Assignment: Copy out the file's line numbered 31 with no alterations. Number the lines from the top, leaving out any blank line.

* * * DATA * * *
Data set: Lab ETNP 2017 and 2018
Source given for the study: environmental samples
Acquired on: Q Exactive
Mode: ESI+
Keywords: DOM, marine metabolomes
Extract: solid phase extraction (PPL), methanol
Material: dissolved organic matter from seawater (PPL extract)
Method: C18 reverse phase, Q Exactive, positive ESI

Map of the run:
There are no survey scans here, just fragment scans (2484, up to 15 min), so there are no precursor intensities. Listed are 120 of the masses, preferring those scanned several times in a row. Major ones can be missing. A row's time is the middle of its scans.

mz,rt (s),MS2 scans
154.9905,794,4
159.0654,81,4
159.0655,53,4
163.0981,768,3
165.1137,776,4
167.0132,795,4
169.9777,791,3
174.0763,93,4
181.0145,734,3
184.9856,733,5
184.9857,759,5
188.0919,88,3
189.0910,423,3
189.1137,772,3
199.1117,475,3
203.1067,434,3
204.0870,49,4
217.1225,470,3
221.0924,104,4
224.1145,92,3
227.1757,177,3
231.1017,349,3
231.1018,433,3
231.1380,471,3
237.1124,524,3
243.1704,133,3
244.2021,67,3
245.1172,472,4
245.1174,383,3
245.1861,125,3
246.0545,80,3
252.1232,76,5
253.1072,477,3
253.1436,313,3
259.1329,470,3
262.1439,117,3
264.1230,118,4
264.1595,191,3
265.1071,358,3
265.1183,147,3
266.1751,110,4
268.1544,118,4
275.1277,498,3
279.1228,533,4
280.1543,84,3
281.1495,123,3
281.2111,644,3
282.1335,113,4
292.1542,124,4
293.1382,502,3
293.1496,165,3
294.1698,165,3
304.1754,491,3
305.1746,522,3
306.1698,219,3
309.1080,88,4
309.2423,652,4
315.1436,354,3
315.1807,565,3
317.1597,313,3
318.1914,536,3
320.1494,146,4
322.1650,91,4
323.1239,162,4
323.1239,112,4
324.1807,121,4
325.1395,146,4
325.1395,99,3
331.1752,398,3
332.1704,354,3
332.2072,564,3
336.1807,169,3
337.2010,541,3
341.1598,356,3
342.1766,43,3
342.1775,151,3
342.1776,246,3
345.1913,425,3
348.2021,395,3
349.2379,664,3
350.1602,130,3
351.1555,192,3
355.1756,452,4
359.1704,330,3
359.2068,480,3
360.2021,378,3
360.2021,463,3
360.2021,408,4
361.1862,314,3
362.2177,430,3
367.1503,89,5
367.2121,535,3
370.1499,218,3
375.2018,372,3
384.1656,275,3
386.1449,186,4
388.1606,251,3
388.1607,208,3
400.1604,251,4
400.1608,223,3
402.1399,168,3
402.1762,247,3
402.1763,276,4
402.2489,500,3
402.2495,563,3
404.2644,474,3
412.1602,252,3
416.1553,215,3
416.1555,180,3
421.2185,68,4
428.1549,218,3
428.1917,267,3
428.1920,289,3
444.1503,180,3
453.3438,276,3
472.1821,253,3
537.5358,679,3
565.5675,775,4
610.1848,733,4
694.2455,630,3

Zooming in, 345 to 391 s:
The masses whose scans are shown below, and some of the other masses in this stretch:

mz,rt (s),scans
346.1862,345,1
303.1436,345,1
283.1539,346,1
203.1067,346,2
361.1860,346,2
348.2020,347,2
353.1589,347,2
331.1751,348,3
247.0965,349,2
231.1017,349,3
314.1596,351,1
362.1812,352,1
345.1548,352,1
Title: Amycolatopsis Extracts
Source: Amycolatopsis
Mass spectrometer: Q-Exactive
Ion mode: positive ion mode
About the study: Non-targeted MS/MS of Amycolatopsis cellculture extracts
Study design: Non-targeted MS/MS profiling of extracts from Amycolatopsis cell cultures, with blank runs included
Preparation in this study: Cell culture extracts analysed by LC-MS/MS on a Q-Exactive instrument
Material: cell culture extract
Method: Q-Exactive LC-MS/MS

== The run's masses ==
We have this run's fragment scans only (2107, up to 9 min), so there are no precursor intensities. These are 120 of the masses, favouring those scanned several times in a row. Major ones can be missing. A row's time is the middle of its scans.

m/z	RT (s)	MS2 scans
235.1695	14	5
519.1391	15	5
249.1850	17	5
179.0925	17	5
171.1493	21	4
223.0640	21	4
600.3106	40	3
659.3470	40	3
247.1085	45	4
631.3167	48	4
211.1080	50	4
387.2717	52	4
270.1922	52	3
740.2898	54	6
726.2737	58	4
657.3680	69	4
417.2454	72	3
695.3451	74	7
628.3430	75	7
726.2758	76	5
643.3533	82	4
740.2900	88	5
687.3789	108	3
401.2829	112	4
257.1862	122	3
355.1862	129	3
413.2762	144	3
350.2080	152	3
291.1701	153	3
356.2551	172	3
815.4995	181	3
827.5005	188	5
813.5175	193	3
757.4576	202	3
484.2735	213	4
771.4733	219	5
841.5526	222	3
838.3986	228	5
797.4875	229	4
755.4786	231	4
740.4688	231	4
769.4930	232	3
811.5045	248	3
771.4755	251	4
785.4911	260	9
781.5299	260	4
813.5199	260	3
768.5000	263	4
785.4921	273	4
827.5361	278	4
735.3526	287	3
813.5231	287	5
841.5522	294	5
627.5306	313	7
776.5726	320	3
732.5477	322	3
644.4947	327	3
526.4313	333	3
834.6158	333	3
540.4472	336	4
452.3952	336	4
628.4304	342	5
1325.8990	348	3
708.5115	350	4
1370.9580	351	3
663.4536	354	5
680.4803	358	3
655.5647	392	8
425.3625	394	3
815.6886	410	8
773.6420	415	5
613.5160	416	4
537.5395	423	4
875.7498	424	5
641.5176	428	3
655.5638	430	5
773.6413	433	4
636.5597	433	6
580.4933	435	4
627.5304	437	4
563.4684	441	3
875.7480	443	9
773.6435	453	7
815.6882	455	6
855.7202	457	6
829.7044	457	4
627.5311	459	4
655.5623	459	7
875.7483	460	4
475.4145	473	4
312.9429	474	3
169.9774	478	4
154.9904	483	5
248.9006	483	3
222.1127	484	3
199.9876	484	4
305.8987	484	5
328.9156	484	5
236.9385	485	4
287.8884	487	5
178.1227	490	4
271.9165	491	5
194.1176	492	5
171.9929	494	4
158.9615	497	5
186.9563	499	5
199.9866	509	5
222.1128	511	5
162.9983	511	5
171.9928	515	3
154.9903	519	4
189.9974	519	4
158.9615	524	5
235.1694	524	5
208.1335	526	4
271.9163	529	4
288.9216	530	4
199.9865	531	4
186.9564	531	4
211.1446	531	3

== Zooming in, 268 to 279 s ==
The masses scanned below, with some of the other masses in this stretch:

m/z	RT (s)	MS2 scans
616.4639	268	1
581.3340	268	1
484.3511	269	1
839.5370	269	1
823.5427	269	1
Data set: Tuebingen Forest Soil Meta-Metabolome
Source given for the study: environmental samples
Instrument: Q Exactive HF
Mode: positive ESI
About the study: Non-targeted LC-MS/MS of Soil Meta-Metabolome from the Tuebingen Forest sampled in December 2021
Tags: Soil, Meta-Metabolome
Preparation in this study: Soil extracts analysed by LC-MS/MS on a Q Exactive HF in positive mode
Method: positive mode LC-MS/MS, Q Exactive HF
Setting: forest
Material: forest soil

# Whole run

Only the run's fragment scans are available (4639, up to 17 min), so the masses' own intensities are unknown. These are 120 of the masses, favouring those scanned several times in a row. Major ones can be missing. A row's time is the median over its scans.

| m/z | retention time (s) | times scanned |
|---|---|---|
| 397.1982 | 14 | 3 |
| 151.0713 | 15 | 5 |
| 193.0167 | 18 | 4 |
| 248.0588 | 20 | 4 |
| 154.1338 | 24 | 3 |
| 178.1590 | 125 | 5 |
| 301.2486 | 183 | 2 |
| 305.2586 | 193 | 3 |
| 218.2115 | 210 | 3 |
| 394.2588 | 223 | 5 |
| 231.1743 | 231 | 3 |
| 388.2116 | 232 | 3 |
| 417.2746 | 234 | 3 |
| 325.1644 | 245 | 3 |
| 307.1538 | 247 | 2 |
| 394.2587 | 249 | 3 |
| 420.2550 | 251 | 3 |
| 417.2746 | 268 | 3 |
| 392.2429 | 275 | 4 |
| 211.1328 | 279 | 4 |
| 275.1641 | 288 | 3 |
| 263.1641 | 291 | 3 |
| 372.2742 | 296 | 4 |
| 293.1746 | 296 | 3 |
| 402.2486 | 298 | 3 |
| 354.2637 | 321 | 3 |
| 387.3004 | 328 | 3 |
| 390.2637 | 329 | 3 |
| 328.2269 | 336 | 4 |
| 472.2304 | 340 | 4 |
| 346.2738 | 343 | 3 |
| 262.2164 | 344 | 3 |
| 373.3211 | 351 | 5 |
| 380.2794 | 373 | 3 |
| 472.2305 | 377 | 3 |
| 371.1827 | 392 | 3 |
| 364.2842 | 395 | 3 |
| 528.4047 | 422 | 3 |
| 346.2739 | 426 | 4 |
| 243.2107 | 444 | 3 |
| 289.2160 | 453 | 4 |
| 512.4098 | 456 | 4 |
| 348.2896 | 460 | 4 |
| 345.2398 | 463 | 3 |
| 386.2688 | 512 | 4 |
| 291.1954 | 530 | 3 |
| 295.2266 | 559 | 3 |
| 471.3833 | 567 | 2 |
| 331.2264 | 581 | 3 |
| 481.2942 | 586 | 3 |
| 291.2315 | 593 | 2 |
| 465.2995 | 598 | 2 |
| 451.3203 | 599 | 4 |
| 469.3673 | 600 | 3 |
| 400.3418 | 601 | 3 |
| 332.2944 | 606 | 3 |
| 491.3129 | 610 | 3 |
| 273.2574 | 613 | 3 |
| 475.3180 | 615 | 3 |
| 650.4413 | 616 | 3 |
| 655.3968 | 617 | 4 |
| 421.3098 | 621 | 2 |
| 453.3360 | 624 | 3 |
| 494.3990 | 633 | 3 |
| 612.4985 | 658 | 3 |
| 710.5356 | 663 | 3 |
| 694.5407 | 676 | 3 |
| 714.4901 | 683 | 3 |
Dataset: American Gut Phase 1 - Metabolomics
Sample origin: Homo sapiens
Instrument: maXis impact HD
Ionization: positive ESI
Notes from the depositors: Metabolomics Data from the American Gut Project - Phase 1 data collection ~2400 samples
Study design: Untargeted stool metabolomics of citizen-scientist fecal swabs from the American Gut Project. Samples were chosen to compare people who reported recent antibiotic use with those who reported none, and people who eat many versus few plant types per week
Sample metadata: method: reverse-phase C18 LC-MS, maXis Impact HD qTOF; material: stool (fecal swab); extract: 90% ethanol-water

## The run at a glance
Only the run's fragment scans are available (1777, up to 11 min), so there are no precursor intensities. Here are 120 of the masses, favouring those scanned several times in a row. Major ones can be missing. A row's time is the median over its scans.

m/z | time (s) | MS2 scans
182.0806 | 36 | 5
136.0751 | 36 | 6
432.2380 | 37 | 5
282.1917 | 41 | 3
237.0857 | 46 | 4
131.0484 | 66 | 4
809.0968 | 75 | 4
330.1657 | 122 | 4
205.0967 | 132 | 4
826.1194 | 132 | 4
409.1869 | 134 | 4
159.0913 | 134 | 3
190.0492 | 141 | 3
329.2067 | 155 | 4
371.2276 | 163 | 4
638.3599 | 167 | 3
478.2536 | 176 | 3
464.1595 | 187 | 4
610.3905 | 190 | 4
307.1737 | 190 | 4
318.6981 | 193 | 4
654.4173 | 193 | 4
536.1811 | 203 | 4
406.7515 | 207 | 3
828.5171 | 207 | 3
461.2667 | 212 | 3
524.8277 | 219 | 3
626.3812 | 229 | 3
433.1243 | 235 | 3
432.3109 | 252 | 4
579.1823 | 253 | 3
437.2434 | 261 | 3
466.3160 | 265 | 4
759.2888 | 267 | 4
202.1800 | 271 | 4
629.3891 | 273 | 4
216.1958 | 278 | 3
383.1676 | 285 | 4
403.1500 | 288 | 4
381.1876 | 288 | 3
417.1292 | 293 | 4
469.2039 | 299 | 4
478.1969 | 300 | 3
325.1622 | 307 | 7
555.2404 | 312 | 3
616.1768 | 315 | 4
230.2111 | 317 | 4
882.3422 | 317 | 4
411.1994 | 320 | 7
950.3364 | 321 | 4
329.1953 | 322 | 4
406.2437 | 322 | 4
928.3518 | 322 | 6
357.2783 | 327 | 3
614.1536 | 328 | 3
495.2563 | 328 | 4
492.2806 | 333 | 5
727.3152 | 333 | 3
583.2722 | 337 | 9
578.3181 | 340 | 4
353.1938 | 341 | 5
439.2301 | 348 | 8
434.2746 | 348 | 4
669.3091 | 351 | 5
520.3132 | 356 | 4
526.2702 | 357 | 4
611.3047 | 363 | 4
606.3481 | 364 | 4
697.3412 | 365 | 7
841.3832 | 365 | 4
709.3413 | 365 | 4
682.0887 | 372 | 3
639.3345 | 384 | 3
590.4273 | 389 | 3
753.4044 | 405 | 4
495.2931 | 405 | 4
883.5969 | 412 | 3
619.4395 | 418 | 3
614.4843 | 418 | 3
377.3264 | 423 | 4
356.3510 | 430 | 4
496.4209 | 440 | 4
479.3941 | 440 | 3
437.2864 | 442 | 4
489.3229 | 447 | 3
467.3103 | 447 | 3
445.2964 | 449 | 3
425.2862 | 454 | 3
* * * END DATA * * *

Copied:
224.1145,92,3